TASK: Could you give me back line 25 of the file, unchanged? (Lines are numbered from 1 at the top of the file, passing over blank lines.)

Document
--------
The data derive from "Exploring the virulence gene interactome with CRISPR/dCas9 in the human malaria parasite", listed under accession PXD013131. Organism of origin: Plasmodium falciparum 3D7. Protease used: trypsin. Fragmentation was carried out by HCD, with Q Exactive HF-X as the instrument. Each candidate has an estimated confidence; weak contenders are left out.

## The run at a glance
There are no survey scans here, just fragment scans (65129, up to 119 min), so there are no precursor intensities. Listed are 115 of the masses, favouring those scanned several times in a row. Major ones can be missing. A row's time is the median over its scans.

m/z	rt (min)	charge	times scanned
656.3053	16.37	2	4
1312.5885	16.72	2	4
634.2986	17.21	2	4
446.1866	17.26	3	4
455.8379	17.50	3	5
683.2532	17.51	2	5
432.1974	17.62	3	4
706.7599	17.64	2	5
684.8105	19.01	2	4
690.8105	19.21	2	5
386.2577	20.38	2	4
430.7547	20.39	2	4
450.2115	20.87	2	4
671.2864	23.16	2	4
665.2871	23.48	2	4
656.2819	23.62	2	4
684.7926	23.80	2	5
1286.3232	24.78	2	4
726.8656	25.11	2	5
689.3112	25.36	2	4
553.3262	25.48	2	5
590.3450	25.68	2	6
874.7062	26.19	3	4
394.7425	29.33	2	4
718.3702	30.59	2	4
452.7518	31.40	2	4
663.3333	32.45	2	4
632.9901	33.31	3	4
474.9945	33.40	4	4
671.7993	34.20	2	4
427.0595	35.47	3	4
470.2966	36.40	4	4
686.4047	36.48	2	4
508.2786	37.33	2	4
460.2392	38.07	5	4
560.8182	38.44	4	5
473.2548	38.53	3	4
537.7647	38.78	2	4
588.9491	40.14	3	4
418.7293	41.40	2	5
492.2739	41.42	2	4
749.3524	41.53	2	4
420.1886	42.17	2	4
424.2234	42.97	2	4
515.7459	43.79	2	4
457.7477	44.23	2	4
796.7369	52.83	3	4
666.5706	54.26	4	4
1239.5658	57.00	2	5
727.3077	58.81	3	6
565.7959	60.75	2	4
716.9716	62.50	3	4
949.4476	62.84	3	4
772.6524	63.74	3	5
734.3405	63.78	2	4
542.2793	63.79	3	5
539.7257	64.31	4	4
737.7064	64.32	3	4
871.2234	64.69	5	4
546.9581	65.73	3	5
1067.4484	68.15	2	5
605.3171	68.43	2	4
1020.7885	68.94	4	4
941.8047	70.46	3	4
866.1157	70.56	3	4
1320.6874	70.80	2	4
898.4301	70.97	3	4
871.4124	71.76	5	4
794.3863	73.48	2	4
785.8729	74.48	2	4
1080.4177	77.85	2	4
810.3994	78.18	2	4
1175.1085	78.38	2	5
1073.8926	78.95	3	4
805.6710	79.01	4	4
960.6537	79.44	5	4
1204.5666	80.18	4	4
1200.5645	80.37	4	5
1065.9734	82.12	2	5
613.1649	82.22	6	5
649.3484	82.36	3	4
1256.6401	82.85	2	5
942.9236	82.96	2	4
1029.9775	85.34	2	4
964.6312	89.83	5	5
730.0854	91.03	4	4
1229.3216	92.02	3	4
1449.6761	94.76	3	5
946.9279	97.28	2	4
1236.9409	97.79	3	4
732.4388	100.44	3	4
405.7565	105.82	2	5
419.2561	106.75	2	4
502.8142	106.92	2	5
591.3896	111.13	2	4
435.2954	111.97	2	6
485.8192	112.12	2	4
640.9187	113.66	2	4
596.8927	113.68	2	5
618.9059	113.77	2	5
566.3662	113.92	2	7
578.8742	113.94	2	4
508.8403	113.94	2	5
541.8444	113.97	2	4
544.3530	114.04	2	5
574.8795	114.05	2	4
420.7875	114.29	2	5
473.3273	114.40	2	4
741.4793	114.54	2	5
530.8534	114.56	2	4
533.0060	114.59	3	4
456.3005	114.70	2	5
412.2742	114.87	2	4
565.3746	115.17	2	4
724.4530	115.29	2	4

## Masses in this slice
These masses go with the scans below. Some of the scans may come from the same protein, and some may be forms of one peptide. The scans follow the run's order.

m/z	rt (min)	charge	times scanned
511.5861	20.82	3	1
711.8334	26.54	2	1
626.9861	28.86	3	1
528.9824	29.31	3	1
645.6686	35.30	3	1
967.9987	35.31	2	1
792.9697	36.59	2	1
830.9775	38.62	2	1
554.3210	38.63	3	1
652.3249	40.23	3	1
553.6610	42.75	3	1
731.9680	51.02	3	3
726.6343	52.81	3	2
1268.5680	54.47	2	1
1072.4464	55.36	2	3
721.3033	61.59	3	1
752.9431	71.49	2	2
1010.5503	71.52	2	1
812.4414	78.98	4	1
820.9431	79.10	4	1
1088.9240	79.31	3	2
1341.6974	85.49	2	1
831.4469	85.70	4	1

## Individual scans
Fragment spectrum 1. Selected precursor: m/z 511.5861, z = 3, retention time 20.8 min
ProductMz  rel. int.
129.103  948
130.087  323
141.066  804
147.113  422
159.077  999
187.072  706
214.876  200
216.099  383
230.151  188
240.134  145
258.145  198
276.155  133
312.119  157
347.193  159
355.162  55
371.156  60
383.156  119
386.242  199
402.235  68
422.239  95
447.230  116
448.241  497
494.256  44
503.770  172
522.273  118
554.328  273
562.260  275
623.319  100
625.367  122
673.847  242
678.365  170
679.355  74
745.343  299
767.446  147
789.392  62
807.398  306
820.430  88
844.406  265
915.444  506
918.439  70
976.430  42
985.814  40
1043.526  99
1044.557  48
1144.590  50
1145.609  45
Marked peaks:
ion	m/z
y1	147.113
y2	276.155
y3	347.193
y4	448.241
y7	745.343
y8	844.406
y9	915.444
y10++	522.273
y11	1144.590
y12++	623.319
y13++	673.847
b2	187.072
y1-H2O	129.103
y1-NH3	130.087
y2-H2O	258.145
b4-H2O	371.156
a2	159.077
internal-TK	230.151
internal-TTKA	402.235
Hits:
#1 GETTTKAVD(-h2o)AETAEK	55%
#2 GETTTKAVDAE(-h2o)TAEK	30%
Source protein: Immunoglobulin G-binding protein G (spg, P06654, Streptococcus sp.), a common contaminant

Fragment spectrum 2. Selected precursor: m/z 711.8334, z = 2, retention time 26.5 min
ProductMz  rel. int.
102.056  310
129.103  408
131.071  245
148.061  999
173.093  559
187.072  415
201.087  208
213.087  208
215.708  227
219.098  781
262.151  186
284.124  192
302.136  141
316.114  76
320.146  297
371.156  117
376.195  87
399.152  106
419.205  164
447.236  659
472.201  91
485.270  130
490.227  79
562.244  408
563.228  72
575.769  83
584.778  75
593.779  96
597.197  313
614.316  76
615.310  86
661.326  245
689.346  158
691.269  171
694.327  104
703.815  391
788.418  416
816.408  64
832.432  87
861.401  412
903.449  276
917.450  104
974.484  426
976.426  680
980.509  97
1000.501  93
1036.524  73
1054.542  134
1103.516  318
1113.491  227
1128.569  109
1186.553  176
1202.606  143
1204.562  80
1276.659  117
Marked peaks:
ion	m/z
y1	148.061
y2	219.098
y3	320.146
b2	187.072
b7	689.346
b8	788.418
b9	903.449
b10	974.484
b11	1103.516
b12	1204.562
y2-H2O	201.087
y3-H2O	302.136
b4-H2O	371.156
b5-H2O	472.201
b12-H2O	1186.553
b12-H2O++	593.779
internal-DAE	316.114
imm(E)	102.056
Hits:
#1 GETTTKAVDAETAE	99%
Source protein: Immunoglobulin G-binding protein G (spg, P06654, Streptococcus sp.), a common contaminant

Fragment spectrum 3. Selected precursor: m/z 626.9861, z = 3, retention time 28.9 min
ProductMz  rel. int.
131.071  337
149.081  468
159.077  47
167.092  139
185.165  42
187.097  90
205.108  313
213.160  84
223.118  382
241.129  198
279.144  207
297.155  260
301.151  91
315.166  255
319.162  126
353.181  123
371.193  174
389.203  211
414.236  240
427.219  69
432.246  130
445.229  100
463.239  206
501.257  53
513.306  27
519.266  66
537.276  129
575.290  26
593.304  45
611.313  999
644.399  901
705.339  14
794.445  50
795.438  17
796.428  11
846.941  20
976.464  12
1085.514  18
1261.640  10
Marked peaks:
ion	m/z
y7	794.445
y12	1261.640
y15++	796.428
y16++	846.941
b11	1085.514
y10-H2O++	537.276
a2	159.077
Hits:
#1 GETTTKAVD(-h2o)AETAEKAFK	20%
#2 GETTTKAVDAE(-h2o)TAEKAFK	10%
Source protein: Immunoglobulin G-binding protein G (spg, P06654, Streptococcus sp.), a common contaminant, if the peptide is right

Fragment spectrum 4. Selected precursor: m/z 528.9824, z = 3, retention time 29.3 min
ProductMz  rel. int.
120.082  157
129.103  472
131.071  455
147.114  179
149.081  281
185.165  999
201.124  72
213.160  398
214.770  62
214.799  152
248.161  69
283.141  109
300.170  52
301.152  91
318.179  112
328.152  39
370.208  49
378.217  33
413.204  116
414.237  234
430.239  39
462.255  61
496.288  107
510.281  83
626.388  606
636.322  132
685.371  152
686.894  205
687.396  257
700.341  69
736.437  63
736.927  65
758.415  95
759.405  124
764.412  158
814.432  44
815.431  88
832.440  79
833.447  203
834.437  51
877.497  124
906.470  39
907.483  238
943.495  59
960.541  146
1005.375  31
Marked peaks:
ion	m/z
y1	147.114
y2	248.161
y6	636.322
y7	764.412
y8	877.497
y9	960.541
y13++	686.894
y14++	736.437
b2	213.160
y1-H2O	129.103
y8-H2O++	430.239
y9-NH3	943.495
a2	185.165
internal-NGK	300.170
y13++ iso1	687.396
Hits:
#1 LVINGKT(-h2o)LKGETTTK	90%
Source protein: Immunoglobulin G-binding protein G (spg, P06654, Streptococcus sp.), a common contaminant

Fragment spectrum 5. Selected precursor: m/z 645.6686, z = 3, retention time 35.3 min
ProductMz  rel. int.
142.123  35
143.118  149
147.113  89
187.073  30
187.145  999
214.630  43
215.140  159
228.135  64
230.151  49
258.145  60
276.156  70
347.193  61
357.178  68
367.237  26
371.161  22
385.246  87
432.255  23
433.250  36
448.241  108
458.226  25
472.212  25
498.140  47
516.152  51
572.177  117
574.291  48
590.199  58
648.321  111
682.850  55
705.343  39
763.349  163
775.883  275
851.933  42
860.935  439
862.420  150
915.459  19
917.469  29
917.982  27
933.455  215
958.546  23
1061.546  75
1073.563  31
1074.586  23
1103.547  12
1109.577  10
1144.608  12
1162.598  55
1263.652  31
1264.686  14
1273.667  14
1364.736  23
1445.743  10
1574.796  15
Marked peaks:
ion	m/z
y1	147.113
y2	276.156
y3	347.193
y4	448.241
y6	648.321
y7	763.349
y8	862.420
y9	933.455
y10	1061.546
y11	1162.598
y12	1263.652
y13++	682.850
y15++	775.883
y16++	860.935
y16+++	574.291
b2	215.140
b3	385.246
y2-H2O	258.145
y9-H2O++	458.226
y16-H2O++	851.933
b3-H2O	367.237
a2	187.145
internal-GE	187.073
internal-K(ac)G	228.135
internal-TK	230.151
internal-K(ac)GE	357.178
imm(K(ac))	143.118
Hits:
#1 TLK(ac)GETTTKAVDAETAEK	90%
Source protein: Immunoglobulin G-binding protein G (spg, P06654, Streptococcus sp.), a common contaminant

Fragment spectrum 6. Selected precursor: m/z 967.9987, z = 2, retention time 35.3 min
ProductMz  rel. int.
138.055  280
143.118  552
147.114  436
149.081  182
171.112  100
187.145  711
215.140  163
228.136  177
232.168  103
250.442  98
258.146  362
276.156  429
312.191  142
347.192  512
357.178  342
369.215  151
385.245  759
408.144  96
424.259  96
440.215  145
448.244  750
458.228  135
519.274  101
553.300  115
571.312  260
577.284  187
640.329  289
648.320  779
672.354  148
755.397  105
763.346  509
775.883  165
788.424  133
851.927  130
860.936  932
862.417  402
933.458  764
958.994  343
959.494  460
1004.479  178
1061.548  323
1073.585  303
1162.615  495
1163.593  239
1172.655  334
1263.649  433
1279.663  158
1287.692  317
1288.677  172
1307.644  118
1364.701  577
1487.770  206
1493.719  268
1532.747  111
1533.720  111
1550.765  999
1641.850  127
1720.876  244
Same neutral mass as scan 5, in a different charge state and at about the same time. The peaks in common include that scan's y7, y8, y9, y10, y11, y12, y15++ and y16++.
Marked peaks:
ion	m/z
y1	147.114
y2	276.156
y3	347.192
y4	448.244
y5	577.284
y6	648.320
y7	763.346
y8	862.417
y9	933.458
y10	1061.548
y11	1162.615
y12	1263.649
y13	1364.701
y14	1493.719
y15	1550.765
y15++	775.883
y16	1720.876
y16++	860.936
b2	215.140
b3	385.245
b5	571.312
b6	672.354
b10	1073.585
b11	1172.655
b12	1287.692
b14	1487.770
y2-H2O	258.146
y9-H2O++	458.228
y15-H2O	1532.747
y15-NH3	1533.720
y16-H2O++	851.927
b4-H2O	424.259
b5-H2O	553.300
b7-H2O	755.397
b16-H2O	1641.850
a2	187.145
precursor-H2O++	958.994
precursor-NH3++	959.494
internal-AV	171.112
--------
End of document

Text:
553.3262	25.48	2	5